dentist sees beyond teeth
Tip-offs to major illness often appear in the mouth: a lesion that won't
heal might signal an immunodeficiency virus, while a tiny white or red
spot could be a symptom of oral cancer. Dentists are increasingly seen
as critical figures in the early detection of disease, and with innovative
teaching methods, Laisheng Lee Chou prepares students for what he terms
"a new world of dentistry."
"Unfortunately, many dentists look only at teeth," he says.
"I train students to think of the whole patient. I tell them, 'Your
patient's life might be in your hands.'"
A world-renowned expert in bone tissue engineering, molecular biocompatibility
of implant materials, and HIV-associated oral lesions, Chou is a professor
in the Goldman School of Dental Medicine's department of restorative sciences
and biomaterials and director of its Oral AIDS Clinic, the largest referral
clinic in the country for HIV-infected dental patients. He joined the
faculty in 1994.
Students praise his clarity when teaching state-of-the-art, complex material.
"The ease with which Dr. Chou explains challenging material is a
testament to his genuine brilliance as a teacher," a former student
wrote in his letter of recommendation to the Metcalf Committee. A current
graduate student noted of the Chinese-born professor, "Not only is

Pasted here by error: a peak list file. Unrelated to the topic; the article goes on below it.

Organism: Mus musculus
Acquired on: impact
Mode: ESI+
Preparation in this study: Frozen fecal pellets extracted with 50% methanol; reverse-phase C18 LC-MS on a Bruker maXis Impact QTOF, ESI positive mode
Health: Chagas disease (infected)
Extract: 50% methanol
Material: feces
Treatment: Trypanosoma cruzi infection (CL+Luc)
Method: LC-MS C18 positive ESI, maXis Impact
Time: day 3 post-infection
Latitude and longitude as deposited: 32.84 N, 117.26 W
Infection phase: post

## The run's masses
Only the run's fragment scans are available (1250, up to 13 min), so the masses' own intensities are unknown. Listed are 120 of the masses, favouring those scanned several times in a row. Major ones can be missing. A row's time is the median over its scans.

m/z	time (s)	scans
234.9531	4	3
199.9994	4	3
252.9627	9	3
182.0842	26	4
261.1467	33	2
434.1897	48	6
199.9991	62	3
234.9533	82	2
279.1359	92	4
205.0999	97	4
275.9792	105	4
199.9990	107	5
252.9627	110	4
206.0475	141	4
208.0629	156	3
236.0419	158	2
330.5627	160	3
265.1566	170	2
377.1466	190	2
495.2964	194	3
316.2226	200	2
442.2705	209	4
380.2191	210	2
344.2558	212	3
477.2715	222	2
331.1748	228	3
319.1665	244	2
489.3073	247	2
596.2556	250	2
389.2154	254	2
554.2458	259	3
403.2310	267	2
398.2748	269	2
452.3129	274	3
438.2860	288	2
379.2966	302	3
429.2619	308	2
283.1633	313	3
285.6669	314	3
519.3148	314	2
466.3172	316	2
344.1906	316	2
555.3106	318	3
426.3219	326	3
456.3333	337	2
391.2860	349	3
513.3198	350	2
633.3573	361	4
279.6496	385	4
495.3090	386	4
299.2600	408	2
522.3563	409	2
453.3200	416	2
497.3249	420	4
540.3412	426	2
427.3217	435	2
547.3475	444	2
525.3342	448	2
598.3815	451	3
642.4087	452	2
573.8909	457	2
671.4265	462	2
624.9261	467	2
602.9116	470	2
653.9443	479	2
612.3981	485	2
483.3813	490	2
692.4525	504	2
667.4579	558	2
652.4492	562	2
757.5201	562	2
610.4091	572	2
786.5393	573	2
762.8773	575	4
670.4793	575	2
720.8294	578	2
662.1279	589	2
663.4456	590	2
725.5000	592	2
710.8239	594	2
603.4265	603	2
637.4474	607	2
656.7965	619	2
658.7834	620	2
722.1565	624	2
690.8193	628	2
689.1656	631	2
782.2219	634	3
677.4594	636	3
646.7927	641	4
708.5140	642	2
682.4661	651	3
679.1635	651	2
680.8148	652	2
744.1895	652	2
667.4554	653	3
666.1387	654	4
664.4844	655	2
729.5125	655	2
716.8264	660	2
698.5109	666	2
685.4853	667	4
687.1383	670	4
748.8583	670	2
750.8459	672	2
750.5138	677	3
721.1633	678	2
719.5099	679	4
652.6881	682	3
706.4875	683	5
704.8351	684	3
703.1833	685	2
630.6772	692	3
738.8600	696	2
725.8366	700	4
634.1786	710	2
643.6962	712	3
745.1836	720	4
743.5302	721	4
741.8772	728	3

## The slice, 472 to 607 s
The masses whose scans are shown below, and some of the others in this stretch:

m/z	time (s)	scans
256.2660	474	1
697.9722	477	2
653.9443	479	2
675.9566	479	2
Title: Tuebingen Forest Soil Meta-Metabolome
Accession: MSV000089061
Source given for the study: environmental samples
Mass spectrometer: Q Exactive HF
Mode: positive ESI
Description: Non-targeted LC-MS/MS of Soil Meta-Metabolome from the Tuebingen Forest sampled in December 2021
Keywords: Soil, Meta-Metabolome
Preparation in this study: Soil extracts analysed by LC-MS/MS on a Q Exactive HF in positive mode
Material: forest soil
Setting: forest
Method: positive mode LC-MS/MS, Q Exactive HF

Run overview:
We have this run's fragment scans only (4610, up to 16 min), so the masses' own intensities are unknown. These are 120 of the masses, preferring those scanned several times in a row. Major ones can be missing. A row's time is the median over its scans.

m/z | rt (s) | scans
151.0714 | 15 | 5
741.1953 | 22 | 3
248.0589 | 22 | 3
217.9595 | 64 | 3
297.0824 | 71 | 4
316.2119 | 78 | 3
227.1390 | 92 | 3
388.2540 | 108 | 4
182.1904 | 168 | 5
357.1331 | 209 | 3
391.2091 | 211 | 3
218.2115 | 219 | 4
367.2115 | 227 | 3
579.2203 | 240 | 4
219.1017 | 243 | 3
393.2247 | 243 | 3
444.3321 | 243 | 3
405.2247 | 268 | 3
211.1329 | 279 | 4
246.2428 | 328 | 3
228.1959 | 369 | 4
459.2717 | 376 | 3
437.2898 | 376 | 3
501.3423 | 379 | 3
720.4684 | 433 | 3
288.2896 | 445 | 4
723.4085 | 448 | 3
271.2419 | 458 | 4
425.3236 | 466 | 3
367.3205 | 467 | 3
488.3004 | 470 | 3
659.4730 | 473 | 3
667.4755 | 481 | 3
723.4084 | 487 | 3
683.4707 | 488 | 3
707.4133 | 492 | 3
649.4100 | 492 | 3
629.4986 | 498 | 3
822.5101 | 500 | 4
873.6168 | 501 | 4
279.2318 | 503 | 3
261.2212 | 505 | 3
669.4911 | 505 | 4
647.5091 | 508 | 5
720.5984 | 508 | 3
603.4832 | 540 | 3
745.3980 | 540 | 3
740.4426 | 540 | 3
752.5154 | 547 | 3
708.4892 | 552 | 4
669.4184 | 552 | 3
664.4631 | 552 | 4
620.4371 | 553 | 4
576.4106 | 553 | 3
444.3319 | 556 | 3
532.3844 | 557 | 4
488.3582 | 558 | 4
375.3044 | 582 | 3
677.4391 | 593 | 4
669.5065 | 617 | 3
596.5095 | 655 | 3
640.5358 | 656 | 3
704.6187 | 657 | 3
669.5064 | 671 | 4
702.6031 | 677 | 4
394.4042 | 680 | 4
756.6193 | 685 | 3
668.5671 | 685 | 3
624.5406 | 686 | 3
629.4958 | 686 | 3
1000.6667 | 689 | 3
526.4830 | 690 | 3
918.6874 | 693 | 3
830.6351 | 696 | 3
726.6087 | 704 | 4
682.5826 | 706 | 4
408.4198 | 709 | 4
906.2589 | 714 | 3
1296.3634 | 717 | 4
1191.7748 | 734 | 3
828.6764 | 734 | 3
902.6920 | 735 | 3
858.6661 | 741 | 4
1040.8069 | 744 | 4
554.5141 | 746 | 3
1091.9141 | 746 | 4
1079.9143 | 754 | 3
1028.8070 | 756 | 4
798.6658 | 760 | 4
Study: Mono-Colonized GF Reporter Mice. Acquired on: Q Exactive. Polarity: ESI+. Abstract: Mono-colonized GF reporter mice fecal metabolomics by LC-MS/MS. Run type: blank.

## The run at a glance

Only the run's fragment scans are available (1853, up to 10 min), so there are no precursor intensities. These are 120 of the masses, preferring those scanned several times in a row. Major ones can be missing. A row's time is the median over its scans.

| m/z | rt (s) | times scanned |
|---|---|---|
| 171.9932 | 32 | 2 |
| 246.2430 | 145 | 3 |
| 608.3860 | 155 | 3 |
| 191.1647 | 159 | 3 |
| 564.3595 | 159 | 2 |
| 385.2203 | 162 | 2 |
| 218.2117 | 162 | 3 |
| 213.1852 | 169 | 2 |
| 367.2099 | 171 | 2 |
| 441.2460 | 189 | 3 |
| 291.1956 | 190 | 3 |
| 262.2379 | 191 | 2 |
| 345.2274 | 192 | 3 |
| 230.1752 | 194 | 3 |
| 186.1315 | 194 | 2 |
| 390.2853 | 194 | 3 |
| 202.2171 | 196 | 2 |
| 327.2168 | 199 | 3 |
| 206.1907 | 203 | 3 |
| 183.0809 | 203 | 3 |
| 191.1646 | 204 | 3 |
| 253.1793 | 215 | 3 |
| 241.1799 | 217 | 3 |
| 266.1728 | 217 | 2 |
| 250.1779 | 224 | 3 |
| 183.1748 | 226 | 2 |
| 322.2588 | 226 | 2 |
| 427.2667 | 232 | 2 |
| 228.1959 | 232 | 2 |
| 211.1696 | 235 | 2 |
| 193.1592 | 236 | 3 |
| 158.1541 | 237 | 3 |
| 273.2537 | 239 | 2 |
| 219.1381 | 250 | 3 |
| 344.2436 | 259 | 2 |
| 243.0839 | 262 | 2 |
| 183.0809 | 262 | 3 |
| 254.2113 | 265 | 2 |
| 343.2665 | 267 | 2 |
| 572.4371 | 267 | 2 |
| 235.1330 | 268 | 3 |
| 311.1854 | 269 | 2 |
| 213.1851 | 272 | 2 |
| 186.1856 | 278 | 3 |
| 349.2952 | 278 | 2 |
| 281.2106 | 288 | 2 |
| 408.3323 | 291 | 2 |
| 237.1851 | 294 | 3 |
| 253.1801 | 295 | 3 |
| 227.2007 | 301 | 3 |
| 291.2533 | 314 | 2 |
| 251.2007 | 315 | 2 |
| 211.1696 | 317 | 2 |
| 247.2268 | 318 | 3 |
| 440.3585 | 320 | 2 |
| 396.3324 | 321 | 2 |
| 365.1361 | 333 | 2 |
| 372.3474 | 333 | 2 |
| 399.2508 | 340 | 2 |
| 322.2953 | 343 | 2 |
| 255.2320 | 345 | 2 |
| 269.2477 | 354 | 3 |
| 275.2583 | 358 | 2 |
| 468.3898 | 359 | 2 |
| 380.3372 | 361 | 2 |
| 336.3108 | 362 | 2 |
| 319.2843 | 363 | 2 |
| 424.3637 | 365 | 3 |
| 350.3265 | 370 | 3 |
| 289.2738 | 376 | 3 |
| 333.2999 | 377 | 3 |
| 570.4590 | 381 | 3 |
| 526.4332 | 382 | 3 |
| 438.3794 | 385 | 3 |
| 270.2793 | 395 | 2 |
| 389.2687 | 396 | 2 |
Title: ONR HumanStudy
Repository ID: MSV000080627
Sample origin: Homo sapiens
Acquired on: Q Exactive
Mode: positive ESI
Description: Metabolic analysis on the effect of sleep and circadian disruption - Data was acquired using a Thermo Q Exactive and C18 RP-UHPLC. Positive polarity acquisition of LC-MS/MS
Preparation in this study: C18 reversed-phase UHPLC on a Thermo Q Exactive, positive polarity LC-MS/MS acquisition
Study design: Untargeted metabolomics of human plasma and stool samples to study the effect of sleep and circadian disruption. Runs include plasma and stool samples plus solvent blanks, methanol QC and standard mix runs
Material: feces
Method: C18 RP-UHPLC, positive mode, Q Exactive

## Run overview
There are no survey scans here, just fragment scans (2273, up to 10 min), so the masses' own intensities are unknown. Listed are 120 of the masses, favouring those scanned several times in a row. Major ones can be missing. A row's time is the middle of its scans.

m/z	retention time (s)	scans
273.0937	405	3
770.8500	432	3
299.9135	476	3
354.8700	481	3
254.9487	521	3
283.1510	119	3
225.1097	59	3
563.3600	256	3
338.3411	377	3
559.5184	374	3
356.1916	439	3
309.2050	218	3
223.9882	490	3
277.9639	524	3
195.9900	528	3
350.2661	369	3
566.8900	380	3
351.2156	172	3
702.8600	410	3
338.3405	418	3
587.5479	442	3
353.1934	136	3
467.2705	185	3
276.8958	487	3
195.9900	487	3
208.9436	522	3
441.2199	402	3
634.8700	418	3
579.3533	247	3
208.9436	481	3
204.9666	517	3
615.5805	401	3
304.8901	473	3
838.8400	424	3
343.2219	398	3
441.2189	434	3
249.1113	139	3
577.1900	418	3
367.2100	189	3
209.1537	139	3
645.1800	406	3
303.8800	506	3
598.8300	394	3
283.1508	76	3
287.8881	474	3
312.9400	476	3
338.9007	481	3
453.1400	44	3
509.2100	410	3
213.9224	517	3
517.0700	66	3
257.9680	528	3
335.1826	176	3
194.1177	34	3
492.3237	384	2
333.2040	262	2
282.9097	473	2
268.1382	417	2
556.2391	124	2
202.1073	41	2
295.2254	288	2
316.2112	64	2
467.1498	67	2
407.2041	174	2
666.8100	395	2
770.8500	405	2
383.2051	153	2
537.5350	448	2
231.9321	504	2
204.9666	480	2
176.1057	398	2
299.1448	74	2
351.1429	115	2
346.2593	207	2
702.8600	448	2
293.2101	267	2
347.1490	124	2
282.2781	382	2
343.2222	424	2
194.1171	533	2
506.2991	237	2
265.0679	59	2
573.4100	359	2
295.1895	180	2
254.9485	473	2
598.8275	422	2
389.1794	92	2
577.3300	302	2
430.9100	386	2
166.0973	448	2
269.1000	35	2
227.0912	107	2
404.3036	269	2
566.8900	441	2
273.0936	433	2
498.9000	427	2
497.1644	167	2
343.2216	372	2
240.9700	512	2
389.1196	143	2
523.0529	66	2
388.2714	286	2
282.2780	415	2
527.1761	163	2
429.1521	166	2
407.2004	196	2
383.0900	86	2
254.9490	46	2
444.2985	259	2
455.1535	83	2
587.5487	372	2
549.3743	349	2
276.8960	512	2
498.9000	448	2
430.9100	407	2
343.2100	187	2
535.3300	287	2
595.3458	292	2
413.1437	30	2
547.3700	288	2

he an expert within multiple areas of dentistry, he is also able to communicate
his knowledge appropriately to his students."
Traditional dental programs, says Chou, have not given students adequate
clinical experience to deal with nondental oral diseases, such as mucosal
lesions, salivary gland disorders, and facial pain. Over the past seven
years, he has established comprehensive teaching models in the Oral AIDS
Clinic and Oral Medicine Clinic, where senior dental students assist with
some of his most complicated cases.
In the classroom, Chou has created a case-based final exam, where every
student receives a packet of information on eight patients, accompanied
by color dental photographs, and answers 10 questions on their diagnosis
and treatment. Chou provides correct answers to the exam a week later,
conducts a postexam review session, and lets the students keep the test
materials for future reference.
"The exam should be another learning process for students,"
he says. "It should reinforce what they have learned."
Dentistry being a multidisciplinary field, Chou encourages his students
to conduct research with teams of professors from different subspecialties.
Many of his students have won national and international awards for their
projects and published papers in peer-reviewed journals.
"Dr. Chou is exceptional," one former student wrote, "because
he is not just a star; he makes new stars and helps them shine."
Before joining the SDM faculty, Chou was a fellow at both the Medical
Research Council of Canada and the University of Chicago, and was the
principal investigator for the oral pathology division of the University
of California's School of Dentistry in San Francisco. He taught at Shanghai
Railway Medical University and Shanghai No. 2 Medical University in China,
where he received his doctorate of dental medicine in 1978. Chou received
postdoctoral diplomas in oral pathology and oral medicine from the University
of California, San Francisco, and his Ph.D. in oral biology from the University
of British Columbia.
He holds patents for a number of biomedical inventions, including one
for scaffolds for bone-tissue engineering.